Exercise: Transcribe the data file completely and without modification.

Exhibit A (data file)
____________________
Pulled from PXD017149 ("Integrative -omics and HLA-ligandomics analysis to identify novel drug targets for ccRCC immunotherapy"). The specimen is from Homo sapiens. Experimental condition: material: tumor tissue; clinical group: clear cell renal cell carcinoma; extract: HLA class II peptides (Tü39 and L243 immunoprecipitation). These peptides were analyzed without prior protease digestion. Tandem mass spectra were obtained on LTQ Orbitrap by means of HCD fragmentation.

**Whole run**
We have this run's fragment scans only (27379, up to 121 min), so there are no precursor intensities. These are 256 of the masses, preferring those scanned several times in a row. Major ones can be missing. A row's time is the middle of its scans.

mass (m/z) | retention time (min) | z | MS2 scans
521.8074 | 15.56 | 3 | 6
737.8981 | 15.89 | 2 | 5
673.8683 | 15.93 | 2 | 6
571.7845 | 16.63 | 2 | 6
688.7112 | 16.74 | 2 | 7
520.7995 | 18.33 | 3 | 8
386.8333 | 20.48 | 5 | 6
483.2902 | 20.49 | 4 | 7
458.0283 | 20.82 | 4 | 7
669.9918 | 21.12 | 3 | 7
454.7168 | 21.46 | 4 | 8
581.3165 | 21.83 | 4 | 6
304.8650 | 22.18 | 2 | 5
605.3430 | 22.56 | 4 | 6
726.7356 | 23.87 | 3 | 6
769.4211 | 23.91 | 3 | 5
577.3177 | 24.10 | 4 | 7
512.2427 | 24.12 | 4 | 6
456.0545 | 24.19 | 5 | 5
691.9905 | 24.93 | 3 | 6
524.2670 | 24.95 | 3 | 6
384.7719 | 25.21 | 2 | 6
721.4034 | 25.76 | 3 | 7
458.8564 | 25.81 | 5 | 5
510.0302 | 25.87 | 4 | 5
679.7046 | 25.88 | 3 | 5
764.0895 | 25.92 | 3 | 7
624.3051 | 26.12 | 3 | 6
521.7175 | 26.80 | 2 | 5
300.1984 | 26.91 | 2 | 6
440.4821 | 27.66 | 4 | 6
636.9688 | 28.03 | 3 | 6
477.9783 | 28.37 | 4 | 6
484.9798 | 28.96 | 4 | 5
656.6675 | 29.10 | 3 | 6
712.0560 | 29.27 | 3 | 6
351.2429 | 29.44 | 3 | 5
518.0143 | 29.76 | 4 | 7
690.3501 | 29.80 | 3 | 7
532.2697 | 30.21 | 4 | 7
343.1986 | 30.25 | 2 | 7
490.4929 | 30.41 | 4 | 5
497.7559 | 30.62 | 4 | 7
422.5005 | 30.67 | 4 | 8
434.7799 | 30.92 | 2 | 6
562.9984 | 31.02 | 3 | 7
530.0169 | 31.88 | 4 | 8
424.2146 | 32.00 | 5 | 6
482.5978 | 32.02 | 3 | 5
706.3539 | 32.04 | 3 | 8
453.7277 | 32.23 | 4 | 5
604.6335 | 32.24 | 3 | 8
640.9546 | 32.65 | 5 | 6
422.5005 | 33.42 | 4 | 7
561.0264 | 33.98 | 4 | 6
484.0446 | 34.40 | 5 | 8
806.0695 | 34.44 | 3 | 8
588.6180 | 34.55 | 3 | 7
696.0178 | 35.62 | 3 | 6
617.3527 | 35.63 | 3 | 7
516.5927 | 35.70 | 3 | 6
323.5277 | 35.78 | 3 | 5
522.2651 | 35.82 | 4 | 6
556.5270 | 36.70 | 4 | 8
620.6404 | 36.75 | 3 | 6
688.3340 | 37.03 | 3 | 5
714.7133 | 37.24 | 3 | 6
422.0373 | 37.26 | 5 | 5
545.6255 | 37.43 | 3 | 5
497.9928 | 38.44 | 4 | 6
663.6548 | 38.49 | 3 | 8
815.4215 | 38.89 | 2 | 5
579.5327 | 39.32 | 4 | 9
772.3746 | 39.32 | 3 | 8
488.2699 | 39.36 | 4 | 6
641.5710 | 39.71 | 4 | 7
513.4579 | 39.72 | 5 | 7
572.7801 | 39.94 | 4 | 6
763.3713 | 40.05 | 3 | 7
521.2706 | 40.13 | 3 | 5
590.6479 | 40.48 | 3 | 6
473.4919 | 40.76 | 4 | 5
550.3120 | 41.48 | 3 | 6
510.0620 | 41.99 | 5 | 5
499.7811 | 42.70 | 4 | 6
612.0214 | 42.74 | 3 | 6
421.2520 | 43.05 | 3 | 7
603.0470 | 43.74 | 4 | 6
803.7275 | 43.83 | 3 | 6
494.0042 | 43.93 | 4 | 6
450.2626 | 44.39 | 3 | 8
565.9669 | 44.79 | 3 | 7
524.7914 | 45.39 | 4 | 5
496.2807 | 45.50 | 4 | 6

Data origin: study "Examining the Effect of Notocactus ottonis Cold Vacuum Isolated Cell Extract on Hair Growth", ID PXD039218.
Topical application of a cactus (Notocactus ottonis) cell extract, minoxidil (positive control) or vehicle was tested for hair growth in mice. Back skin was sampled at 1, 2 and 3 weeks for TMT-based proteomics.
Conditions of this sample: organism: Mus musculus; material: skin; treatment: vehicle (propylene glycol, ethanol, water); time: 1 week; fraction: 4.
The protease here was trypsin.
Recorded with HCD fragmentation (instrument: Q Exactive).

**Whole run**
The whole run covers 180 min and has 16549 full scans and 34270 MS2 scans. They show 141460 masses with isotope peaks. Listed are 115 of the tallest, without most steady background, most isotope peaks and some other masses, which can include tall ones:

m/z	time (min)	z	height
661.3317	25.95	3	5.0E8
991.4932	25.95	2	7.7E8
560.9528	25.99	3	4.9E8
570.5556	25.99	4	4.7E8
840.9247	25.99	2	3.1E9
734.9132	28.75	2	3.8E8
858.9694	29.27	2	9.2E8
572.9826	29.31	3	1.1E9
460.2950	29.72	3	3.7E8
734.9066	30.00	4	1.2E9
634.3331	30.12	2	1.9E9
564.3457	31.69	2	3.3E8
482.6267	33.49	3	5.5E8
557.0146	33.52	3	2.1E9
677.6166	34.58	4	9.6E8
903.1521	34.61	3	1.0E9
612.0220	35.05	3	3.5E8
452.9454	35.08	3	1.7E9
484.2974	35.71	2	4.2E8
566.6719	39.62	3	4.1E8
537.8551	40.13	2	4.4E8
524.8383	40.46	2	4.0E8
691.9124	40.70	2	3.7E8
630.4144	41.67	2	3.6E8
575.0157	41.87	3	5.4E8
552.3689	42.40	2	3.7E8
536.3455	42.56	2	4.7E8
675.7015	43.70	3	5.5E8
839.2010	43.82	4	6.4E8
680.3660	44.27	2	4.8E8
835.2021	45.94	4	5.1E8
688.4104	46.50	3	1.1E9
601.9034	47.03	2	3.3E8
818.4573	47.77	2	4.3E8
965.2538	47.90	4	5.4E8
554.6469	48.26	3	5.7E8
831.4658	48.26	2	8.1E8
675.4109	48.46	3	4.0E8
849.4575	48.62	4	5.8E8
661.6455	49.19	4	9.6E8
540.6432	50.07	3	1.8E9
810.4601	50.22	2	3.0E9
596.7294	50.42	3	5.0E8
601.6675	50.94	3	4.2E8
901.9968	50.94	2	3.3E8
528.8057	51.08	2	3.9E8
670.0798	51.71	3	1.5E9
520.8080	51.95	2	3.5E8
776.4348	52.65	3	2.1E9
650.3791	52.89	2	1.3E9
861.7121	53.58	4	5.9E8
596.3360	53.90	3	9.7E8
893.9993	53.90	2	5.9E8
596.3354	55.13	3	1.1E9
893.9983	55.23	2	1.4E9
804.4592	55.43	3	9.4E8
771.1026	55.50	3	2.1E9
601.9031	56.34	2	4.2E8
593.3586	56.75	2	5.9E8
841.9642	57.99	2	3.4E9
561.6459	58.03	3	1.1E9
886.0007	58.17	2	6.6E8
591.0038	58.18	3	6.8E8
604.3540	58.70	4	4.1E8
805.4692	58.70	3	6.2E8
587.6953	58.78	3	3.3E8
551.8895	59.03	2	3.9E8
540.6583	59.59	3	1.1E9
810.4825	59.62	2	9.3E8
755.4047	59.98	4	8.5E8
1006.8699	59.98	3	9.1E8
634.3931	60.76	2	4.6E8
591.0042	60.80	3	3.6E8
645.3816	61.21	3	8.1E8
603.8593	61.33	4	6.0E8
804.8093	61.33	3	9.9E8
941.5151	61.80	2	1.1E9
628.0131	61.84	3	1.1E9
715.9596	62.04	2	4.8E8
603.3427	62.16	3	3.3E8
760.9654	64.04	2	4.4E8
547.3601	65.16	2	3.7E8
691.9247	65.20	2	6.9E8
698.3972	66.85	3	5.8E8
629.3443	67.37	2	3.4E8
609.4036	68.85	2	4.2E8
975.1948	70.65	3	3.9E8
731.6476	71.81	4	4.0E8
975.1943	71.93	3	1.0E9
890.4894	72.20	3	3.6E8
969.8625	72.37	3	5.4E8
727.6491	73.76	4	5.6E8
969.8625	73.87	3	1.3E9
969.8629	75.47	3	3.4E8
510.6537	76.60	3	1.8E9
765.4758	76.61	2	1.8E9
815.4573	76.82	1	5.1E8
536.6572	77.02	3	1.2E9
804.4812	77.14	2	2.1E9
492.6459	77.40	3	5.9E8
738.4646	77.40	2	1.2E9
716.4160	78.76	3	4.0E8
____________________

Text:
Pulled from PXD017149 ("Integrative -omics and HLA-ligandomics analysis to identify novel drug targets for ccRCC immunotherapy"). The specimen is from Homo sapiens. Experimental condition: material: tumor tissue; clinical group: clear cell renal cell carcinoma; extract: HLA class II peptides (Tü39 and L243 immunoprecipitation). These peptides were analyzed without prior protease digestion. Tandem mass spectra were obtained on LTQ Orbitrap by means of HCD fragmentation.

**Whole run**
We have this run's fragment scans only (27379, up to 121 min), so there are no precursor intensities. These are 256 of the masses, preferring those scanned several times in a row. Major ones can be missing. A row's time is the middle of its scans.

mass (m/z) | retention time (min) | z | MS2 scans
521.8074 | 15.56 | 3 | 6
737.8981 | 15.89 | 2 | 5
673.8683 | 15.93 | 2 | 6
571.7845 | 16.63 | 2 | 6
688.7112 | 16.74 | 2 | 7
520.7995 | 18.33 | 3 | 8
386.8333 | 20.48 | 5 | 6
483.2902 | 20.49 | 4 | 7
458.0283 | 20.82 | 4 | 7
669.9918 | 21.12 | 3 | 7
454.7168 | 21.46 | 4 | 8
581.3165 | 21.83 | 4 | 6
304.8650 | 22.18 | 2 | 5
605.3430 | 22.56 | 4 | 6
726.7356 | 23.87 | 3 | 6
769.4211 | 23.91 | 3 | 5
577.3177 | 24.10 | 4 | 7
512.2427 | 24.12 | 4 | 6
456.0545 | 24.19 | 5 | 5
691.9905 | 24.93 | 3 | 6
524.2670 | 24.95 | 3 | 6
384.7719 | 25.21 | 2 | 6
721.4034 | 25.76 | 3 | 7
458.8564 | 25.81 | 5 | 5
510.0302 | 25.87 | 4 | 5
679.7046 | 25.88 | 3 | 5
764.0895 | 25.92 | 3 | 7
624.3051 | 26.12 | 3 | 6
521.7175 | 26.80 | 2 | 5
300.1984 | 26.91 | 2 | 6
440.4821 | 27.66 | 4 | 6
636.9688 | 28.03 | 3 | 6
477.9783 | 28.37 | 4 | 6
484.9798 | 28.96 | 4 | 5
656.6675 | 29.10 | 3 | 6
712.0560 | 29.27 | 3 | 6
351.2429 | 29.44 | 3 | 5
518.0143 | 29.76 | 4 | 7
690.3501 | 29.80 | 3 | 7
532.2697 | 30.21 | 4 | 7
343.1986 | 30.25 | 2 | 7
490.4929 | 30.41 | 4 | 5
497.7559 | 30.62 | 4 | 7
422.5005 | 30.67 | 4 | 8
434.7799 | 30.92 | 2 | 6
562.9984 | 31.02 | 3 | 7
530.0169 | 31.88 | 4 | 8
424.2146 | 32.00 | 5 | 6
482.5978 | 32.02 | 3 | 5
706.3539 | 32.04 | 3 | 8
453.7277 | 32.23 | 4 | 5
604.6335 | 32.24 | 3 | 8
640.9546 | 32.65 | 5 | 6
422.5005 | 33.42 | 4 | 7
561.0264 | 33.98 | 4 | 6
484.0446 | 34.40 | 5 | 8
806.0695 | 34.44 | 3 | 8
588.6180 | 34.55 | 3 | 7
696.0178 | 35.62 | 3 | 6
617.3527 | 35.63 | 3 | 7
516.5927 | 35.70 | 3 | 6
323.5277 | 35.78 | 3 | 5
522.2651 | 35.82 | 4 | 6
556.5270 | 36.70 | 4 | 8
620.6404 | 36.75 | 3 | 6
688.3340 | 37.03 | 3 | 5
714.7133 | 37.24 | 3 | 6
422.0373 | 37.26 | 5 | 5
545.6255 | 37.43 | 3 | 5
497.9928 | 38.44 | 4 | 6
663.6548 | 38.49 | 3 | 8
815.4215 | 38.89 | 2 | 5
579.5327 | 39.32 | 4 | 9
772.3746 | 39.32 | 3 | 8
488.2699 | 39.36 | 4 | 6
641.5710 | 39.71 | 4 | 7
513.4579 | 39.72 | 5 | 7
572.7801 | 39.94 | 4 | 6
763.3713 | 40.05 | 3 | 7
521.2706 | 40.13 | 3 | 5
590.6479 | 40.48 | 3 | 6
473.4919 | 40.76 | 4 | 5
550.3120 | 41.48 | 3 | 6
510.0620 | 41.99 | 5 | 5
499.7811 | 42.70 | 4 | 6
612.0214 | 42.74 | 3 | 6
421.2520 | 43.05 | 3 | 7
603.0470 | 43.74 | 4 | 6
803.7275 | 43.83 | 3 | 6
494.0042 | 43.93 | 4 | 6
450.2626 | 44.39 | 3 | 8
565.9669 | 44.79 | 3 | 7
524.7914 | 45.39 | 4 | 5
496.2807 | 45.50 | 4 | 6

Data origin: study "Examining the Effect of Notocactus ottonis Cold Vacuum Isolated Cell Extract on Hair Growth", ID PXD039218.
Topical application of a cactus (Notocactus ottonis) cell extract, minoxidil (positive control) or vehicle was tested for hair growth in mice. Back skin was sampled at 1, 2 and 3 weeks for TMT-based proteomics.
Conditions of this sample: organism: Mus musculus; material: skin; treatment: vehicle (propylene glycol, ethanol, water); time: 1 week; fraction: 4.
The protease here was trypsin.
Recorded with HCD fragmentation (instrument: Q Exactive).

**Whole run**
The whole run covers 180 min and has 16549 full scans and 34270 MS2 scans. They show 141460 masses with isotope peaks. Listed are 115 of the tallest, without most steady background, most isotope peaks and some other masses, which can include tall ones:

m/z	time (min)	z	height
661.3317	25.95	3	5.0E8
991.4932	25.95	2	7.7E8
560.9528	25.99	3	4.9E8
570.5556	25.99	4	4.7E8
840.9247	25.99	2	3.1E9
734.9132	28.75	2	3.8E8
858.9694	29.27	2	9.2E8
572.9826	29.31	3	1.1E9
460.2950	29.72	3	3.7E8
734.9066	30.00	4	1.2E9
634.3331	30.12	2	1.9E9
564.3457	31.69	2	3.3E8
482.6267	33.49	3	5.5E8
557.0146	33.52	3	2.1E9
677.6166	34.58	4	9.6E8
903.1521	34.61	3	1.0E9
612.0220	35.05	3	3.5E8
452.9454	35.08	3	1.7E9
484.2974	35.71	2	4.2E8
566.6719	39.62	3	4.1E8
537.8551	40.13	2	4.4E8
524.8383	40.46	2	4.0E8
691.9124	40.70	2	3.7E8
630.4144	41.67	2	3.6E8
575.0157	41.87	3	5.4E8
552.3689	42.40	2	3.7E8
536.3455	42.56	2	4.7E8
675.7015	43.70	3	5.5E8
839.2010	43.82	4	6.4E8
680.3660	44.27	2	4.8E8
835.2021	45.94	4	5.1E8
688.4104	46.50	3	1.1E9
601.9034	47.03	2	3.3E8
818.4573	47.77	2	4.3E8
965.2538	47.90	4	5.4E8
554.6469	48.26	3	5.7E8
831.4658	48.26	2	8.1E8
675.4109	48.46	3	4.0E8
849.4575	48.62	4	5.8E8
661.6455	49.19	4	9.6E8
540.6432	50.07	3	1.8E9
810.4601	50.22	2	3.0E9
596.7294	50.42	3	5.0E8
601.6675	50.94	3	4.2E8
901.9968	50.94	2	3.3E8
528.8057	51.08	2	3.9E8
670.0798	51.71	3	1.5E9
520.8080	51.95	2	3.5E8
776.4348	52.65	3	2.1E9
650.3791	52.89	2	1.3E9
861.7121	53.58	4	5.9E8
596.3360	53.90	3	9.7E8
893.9993	53.90	2	5.9E8
596.3354	55.13	3	1.1E9
893.9983	55.23	2	1.4E9
804.4592	55.43	3	9.4E8
771.1026	55.50	3	2.1E9
601.9031	56.34	2	4.2E8
593.3586	56.75	2	5.9E8
841.9642	57.99	2	3.4E9
561.6459	58.03	3	1.1E9
886.0007	58.17	2	6.6E8
591.0038	58.18	3	6.8E8
604.3540	58.70	4	4.1E8
805.4692	58.70	3	6.2E8
587.6953	58.78	3	3.3E8
551.8895	59.03	2	3.9E8
540.6583	59.59	3	1.1E9
810.4825	59.62	2	9.3E8
755.4047	59.98	4	8.5E8
1006.8699	59.98	3	9.1E8
634.3931	60.76	2	4.6E8
591.0042	60.80	3	3.6E8
645.3816	61.21	3	8.1E8
603.8593	61.33	4	6.0E8
804.8093	61.33	3	9.9E8
941.5151	61.80	2	1.1E9
628.0131	61.84	3	1.1E9
715.9596	62.04	2	4.8E8
603.3427	62.16	3	3.3E8
760.9654	64.04	2	4.4E8
547.3601	65.16	2	3.7E8
691.9247	65.20	2	6.9E8
698.3972	66.85	3	5.8E8
629.3443	67.37	2	3.4E8
609.4036	68.85	2	4.2E8
975.1948	70.65	3	3.9E8
731.6476	71.81	4	4.0E8
975.1943	71.93	3	1.0E9
890.4894	72.20	3	3.6E8
969.8625	72.37	3	5.4E8
727.6491	73.76	4	5.6E8
969.8625	73.87	3	1.3E9
969.8629	75.47	3	3.4E8
510.6537	76.60	3	1.8E9
765.4758	76.61	2	1.8E9
815.4573	76.82	1	5.1E8
536.6572	77.02	3	1.2E9
804.4812	77.14	2	2.1E9
492.6459	77.40	3	5.9E8
738.4646	77.40	2	1.2E9
716.4160	78.76	3	4.0E8